With Medicare for All shelved for the time being (due to President Biden’s opposition and lack of broad political support), the “public option” is seen by single-payer advocates as the next best alternative. Proponents in several states are taking the lead in pushing the concept forward, and, in one — Nevada — a combination of ambiguity and unabashed coercion allowed state officials to outmaneuver their opponents. Their strategy might work elsewhere too (there are eighteen states contemplating similar reforms), although the fights this approach causes with providers may yet prove debilitating.
Unlike the mandatory public insurance of Medicare for All, the public option promises a government-administered plan only for those who want it. The thinking is that creating another robust public insurance plan might make the transition to full single-payer easier when its political opening finally arrives (or so the thinking among advocates goes).
The “public option” has the potential to be popular because it may offer coverage with premiums below private insurance. This is a possibility because the government has the power to force hospitals and physicians to accept lower fees if it wants to, which is why these schemes are controversial. The usual comparison is with Medicare. Commercial insurance pays more than double what Medicare does for hospital services, and 20 percent more than Medicare for physician and other professional fees. Without coercion, public option plans either lose their premium advantage over private coverage (because their payments for services are comparable), or else the networks of providers willing to accept lower fees become too narrow to be appealing.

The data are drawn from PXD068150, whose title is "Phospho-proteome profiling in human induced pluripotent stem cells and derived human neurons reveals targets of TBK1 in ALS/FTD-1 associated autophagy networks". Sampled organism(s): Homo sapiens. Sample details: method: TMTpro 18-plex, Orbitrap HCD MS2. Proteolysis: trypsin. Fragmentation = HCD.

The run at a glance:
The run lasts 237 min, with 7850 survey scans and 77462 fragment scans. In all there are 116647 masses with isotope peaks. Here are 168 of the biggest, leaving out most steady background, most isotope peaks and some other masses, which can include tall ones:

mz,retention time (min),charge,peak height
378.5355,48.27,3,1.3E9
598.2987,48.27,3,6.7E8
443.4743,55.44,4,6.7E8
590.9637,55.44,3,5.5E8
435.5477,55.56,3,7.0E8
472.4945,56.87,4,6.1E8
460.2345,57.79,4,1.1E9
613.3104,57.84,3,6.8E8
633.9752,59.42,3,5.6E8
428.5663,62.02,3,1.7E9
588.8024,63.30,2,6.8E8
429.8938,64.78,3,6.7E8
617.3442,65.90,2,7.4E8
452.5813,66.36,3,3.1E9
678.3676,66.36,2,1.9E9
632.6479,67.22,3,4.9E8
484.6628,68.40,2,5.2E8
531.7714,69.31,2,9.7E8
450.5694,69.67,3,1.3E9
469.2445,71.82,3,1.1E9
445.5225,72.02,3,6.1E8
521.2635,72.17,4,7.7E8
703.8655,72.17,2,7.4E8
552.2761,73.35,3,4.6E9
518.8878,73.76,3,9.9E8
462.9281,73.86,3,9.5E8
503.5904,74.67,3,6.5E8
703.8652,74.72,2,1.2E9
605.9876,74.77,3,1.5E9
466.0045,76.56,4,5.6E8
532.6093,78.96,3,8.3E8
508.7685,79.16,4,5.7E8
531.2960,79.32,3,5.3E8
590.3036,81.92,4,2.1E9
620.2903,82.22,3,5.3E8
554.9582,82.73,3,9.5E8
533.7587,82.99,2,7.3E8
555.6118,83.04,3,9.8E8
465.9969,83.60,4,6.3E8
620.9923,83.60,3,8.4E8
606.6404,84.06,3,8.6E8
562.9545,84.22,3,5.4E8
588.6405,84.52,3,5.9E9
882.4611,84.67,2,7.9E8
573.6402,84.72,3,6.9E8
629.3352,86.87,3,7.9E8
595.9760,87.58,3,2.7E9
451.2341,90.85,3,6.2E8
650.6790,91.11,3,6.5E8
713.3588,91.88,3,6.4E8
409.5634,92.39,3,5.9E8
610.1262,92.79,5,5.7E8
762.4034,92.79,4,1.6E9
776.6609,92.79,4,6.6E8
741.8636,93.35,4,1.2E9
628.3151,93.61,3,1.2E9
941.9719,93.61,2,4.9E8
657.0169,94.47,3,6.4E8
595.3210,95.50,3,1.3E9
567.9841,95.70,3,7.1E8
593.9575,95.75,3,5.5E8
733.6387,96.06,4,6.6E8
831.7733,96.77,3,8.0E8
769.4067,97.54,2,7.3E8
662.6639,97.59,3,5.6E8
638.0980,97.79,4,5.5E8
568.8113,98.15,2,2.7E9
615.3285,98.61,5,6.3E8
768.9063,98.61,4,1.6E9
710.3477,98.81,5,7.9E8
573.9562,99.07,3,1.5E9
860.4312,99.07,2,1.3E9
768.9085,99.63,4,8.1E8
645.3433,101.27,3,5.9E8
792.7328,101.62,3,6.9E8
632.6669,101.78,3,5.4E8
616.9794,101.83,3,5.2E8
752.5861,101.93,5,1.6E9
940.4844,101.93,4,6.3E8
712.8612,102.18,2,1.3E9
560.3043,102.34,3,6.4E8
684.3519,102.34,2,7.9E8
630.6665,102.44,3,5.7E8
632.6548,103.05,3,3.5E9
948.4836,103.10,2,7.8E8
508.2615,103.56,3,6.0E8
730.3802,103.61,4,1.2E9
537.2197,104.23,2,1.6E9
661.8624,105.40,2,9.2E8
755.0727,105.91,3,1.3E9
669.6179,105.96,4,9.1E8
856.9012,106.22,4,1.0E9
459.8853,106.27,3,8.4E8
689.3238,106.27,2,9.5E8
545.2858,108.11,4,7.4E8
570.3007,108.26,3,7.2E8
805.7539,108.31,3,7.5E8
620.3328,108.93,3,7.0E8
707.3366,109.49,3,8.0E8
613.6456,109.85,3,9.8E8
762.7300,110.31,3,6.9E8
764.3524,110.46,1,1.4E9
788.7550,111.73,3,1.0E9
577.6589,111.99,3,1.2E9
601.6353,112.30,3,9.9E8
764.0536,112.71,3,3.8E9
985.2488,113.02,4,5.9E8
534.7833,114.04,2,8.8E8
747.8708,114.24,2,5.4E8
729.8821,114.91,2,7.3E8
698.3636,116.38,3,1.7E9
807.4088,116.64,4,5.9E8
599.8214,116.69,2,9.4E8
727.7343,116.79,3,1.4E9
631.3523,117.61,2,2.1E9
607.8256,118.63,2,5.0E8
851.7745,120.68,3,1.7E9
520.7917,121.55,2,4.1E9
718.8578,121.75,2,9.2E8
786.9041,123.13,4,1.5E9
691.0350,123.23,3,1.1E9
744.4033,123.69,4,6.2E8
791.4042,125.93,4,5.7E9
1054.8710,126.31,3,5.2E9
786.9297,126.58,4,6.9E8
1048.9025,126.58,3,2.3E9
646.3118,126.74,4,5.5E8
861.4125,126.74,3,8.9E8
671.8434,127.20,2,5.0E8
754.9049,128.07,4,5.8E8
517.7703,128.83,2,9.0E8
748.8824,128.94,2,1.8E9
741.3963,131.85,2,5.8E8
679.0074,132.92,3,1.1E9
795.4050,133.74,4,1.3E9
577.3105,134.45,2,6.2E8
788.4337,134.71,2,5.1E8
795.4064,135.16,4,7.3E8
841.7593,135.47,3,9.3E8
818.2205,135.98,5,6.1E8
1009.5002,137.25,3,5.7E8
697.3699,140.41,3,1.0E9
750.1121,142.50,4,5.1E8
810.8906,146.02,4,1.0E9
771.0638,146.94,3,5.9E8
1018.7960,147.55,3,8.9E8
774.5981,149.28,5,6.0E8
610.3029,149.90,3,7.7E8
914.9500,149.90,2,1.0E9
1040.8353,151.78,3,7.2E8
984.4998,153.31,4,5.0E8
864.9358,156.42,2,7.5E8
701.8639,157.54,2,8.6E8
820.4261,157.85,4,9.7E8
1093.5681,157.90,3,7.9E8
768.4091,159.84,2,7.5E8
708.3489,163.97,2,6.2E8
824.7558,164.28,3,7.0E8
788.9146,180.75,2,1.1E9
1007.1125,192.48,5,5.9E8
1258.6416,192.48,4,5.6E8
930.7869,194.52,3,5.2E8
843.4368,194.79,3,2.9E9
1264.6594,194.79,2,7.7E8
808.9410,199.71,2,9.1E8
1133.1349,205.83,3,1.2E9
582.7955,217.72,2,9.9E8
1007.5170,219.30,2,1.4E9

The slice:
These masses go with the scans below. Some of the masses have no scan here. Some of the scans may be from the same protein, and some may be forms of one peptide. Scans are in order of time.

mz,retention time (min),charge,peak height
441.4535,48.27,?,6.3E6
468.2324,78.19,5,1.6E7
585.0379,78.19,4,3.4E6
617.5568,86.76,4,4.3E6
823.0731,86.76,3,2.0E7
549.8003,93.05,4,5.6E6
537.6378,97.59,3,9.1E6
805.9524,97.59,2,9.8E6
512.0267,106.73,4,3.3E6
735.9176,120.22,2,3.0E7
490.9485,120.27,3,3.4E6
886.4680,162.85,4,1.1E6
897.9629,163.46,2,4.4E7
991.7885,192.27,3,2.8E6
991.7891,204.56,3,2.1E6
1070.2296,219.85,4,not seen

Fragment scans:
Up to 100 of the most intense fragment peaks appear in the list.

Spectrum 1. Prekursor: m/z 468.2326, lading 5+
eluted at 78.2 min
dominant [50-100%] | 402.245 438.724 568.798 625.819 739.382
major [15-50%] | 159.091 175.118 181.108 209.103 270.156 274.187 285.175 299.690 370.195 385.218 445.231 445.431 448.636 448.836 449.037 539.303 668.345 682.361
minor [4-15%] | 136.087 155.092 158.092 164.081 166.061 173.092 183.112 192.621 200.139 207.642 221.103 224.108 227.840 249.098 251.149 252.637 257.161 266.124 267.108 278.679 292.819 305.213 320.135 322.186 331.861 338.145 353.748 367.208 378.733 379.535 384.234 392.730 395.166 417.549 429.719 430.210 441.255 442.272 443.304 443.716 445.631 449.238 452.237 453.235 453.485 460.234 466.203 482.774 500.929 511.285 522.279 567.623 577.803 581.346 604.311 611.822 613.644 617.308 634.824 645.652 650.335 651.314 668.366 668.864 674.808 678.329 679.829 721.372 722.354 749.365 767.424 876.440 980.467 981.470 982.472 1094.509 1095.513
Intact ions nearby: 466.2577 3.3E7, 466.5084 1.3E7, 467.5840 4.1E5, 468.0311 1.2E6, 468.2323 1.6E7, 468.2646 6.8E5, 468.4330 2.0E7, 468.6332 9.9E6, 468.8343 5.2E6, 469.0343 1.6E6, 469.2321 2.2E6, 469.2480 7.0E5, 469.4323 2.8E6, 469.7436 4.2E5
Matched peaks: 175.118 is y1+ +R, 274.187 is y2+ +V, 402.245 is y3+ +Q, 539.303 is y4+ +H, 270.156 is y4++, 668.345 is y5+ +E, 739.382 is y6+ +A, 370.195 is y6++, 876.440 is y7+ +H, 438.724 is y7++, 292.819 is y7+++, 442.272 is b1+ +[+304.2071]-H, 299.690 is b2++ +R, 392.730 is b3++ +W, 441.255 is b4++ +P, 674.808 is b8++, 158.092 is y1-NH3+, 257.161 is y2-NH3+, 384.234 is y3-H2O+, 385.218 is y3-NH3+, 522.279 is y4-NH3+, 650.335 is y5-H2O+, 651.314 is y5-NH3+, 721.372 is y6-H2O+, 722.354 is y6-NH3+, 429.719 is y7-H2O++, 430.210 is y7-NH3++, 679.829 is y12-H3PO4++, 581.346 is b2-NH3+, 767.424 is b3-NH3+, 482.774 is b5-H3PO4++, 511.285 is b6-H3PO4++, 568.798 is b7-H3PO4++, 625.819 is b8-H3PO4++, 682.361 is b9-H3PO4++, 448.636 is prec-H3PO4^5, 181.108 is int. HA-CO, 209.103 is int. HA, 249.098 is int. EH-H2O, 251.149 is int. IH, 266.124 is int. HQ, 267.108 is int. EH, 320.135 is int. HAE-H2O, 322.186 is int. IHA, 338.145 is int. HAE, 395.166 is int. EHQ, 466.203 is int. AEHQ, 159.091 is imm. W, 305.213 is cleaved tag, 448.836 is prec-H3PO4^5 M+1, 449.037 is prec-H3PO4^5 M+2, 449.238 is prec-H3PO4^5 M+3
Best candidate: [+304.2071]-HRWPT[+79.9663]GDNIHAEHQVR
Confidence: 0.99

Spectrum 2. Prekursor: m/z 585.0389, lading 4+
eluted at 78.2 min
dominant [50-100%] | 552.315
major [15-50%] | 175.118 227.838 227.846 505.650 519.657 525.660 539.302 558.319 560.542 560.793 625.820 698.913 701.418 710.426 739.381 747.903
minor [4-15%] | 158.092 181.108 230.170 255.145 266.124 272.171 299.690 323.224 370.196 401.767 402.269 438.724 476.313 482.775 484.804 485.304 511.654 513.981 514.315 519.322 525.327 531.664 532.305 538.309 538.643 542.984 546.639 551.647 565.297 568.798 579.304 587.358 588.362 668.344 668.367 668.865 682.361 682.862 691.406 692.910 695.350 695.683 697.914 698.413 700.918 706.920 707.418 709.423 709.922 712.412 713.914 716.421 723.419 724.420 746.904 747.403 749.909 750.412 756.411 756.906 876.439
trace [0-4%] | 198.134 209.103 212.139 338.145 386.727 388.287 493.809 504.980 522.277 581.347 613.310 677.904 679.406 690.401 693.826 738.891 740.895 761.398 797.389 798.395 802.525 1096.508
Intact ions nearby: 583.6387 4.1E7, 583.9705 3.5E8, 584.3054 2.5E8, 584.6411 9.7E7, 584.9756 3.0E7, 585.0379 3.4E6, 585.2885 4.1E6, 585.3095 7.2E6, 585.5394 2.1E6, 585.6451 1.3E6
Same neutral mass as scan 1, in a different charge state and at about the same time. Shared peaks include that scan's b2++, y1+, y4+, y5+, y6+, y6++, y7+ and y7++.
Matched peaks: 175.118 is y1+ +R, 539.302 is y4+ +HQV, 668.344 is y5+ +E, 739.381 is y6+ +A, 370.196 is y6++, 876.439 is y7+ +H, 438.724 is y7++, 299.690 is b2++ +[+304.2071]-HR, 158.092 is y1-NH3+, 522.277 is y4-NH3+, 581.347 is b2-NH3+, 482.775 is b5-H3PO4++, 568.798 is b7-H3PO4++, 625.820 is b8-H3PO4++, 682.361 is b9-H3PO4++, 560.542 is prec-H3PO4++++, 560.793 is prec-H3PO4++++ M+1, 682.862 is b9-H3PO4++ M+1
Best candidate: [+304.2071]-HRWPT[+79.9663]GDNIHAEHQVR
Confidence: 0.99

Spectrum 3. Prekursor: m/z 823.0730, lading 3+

These tensions surfaced in Washington state when officials there initiated a public option scheme. The insurance plans now being sold in the market under the terms of the resulting law, which passed in 2019, look nothing like what was originally envisioned because of the concessions required to get it through the legislature.
For starters, the state isn’t offering a public option consistent with the plain meaning of that term. Washington officials abandoned the idea of a new, state-administered product because the government did not have the resources, or the operational capacity, to compete head-to-head with private companies. The state’s leaders chose instead to push existing private insurers to offer coverage meeting new regulatory requirements, which were then dubbed “public option” plans.